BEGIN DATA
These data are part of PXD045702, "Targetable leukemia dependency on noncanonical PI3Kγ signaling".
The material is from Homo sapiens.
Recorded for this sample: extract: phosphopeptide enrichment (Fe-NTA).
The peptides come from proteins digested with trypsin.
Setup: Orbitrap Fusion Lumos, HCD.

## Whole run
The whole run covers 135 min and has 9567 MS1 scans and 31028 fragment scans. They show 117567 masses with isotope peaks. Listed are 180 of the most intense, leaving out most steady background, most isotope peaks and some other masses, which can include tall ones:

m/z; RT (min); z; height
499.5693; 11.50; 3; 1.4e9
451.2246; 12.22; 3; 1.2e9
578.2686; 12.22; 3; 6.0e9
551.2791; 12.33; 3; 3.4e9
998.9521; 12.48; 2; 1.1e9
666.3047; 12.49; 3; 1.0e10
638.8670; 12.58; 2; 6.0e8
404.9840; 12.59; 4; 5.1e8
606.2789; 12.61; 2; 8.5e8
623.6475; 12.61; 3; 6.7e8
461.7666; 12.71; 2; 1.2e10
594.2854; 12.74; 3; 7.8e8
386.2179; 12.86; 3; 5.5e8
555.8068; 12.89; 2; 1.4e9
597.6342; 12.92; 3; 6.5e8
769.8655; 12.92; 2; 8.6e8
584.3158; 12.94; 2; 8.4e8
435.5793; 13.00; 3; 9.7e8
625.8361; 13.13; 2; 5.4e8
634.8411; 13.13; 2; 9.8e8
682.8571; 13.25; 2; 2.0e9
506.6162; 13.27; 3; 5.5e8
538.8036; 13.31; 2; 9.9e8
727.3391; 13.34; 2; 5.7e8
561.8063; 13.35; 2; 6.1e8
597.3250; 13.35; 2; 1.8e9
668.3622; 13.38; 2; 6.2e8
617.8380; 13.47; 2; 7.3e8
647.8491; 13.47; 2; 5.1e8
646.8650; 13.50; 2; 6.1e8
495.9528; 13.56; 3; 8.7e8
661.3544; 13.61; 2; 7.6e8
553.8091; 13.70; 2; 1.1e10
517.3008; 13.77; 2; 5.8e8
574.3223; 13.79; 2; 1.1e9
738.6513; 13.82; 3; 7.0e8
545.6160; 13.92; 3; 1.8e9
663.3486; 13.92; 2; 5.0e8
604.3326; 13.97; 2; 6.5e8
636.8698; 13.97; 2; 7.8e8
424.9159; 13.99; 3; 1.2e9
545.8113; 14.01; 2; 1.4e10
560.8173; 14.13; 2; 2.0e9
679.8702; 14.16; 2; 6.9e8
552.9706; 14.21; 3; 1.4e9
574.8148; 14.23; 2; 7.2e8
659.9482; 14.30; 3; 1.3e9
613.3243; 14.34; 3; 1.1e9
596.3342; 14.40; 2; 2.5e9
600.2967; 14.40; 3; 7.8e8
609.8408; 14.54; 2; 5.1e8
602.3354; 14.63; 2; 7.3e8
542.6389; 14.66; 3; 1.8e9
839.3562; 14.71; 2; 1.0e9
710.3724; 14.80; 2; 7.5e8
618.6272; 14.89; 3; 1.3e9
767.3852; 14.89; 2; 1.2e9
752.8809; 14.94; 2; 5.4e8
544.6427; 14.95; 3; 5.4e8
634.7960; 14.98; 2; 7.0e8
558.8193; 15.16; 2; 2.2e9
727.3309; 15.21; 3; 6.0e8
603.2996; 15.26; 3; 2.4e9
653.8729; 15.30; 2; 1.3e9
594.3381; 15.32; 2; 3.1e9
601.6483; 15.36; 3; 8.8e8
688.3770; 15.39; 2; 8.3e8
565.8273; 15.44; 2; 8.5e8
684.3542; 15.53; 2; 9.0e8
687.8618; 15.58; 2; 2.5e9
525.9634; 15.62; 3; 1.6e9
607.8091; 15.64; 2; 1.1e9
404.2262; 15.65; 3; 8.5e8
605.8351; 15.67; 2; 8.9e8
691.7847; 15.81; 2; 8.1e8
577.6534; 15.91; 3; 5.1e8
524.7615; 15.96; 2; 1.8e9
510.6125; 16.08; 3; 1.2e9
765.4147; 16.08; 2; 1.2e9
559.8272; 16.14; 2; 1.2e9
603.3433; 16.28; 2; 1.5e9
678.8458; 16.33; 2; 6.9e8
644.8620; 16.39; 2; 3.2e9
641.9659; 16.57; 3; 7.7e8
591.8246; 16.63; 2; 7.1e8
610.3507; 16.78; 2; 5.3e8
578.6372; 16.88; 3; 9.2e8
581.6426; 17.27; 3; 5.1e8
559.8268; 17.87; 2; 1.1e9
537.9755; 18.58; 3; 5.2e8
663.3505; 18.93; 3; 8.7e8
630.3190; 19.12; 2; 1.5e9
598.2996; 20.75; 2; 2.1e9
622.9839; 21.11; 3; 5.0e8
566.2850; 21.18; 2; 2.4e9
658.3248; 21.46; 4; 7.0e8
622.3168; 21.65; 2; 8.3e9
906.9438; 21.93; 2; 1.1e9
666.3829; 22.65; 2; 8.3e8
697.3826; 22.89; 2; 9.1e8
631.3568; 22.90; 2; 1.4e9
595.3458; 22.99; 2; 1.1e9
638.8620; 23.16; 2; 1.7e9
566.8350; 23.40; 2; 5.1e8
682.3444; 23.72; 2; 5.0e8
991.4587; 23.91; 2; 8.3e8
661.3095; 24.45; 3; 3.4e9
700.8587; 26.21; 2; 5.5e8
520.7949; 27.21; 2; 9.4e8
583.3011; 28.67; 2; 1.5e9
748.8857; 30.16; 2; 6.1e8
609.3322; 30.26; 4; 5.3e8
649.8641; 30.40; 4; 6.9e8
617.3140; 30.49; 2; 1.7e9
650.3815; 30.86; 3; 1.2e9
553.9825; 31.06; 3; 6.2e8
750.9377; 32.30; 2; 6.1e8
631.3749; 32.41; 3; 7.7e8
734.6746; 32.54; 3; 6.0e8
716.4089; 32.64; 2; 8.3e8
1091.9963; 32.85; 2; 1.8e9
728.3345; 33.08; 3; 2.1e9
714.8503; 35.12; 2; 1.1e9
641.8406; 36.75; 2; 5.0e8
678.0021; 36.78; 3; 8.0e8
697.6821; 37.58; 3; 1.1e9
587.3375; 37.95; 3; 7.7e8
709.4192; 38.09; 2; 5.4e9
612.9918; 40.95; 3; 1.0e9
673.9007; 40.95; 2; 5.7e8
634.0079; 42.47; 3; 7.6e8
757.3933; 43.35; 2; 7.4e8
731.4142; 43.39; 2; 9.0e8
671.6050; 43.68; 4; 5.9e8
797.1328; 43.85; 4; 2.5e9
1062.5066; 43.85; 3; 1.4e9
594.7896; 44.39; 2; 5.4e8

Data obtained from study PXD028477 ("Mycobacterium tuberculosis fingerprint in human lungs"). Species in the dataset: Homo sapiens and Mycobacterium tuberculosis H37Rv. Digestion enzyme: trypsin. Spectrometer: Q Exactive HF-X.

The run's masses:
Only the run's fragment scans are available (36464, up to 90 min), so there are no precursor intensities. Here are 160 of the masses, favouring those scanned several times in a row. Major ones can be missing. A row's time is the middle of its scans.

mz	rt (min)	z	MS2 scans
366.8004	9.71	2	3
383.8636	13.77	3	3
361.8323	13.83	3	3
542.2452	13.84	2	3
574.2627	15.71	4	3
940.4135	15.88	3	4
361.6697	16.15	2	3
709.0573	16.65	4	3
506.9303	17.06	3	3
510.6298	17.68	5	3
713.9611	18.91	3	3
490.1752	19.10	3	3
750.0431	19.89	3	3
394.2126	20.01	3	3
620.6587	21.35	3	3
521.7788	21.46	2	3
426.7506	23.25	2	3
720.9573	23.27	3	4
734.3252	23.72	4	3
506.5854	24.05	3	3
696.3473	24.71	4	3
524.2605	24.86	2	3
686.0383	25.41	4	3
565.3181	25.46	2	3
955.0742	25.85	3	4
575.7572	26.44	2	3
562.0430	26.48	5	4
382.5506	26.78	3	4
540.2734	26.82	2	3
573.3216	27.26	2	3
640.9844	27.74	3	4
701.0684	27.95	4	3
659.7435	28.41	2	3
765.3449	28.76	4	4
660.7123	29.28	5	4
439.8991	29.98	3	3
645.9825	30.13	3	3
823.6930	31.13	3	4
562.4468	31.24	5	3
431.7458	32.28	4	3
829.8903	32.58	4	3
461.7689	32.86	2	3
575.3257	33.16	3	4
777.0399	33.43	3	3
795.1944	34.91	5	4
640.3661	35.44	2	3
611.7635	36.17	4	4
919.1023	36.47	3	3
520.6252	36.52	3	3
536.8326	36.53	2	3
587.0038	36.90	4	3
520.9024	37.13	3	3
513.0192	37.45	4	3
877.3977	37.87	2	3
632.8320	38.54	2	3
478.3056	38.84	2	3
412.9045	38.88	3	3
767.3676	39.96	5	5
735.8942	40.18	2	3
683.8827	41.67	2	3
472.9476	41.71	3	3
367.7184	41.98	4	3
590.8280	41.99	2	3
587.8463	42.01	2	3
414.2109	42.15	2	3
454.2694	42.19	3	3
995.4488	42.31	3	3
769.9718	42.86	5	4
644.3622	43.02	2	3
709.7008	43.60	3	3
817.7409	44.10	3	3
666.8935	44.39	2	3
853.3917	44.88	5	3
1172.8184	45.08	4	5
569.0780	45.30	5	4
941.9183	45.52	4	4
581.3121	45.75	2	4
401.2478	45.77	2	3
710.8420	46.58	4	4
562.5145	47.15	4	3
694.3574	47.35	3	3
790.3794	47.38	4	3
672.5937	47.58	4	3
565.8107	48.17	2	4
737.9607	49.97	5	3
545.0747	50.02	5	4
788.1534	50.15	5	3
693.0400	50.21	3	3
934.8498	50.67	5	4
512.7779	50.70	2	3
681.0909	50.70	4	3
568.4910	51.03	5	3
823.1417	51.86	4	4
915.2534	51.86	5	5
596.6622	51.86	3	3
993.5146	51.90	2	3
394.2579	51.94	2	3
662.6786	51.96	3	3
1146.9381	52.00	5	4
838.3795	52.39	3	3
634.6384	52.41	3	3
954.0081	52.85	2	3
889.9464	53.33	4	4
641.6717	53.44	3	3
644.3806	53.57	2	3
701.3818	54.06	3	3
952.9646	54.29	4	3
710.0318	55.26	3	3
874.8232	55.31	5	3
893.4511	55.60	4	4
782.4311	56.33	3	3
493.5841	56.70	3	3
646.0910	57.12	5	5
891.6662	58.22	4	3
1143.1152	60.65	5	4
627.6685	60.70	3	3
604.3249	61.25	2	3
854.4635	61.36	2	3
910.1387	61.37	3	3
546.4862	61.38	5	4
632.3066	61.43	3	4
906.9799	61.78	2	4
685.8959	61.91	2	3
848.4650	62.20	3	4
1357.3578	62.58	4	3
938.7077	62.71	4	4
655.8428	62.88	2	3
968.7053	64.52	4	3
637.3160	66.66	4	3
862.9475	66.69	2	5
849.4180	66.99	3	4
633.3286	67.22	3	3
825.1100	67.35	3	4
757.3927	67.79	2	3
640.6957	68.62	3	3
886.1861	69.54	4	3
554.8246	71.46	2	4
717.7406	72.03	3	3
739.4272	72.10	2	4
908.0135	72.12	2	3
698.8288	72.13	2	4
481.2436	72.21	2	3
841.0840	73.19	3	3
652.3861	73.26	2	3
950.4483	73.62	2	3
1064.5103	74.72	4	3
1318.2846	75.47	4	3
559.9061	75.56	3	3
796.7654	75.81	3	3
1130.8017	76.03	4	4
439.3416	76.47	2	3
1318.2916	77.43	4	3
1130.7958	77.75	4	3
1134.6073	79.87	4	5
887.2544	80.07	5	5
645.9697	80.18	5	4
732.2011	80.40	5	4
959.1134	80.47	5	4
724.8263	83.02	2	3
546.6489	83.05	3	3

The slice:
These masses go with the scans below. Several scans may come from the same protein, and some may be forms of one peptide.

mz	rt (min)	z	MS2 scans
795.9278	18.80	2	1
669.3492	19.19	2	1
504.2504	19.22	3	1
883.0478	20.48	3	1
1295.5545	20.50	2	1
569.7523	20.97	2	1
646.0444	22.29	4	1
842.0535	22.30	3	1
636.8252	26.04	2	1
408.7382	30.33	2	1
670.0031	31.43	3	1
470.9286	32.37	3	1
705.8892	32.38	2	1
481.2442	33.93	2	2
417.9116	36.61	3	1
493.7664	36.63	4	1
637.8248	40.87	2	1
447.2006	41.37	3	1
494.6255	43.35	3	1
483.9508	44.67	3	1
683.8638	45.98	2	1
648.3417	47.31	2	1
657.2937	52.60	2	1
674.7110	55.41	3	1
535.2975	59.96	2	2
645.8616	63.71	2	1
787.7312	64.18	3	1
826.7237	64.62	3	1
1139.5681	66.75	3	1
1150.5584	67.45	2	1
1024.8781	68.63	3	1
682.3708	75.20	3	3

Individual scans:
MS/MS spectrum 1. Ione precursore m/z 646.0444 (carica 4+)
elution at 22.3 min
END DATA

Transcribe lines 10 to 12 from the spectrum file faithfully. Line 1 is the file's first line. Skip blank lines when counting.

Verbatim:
451.2246; 12.22; 3; 1.2e9
578.2686; 12.22; 3; 6.0e9
551.2791; 12.33; 3; 3.4e9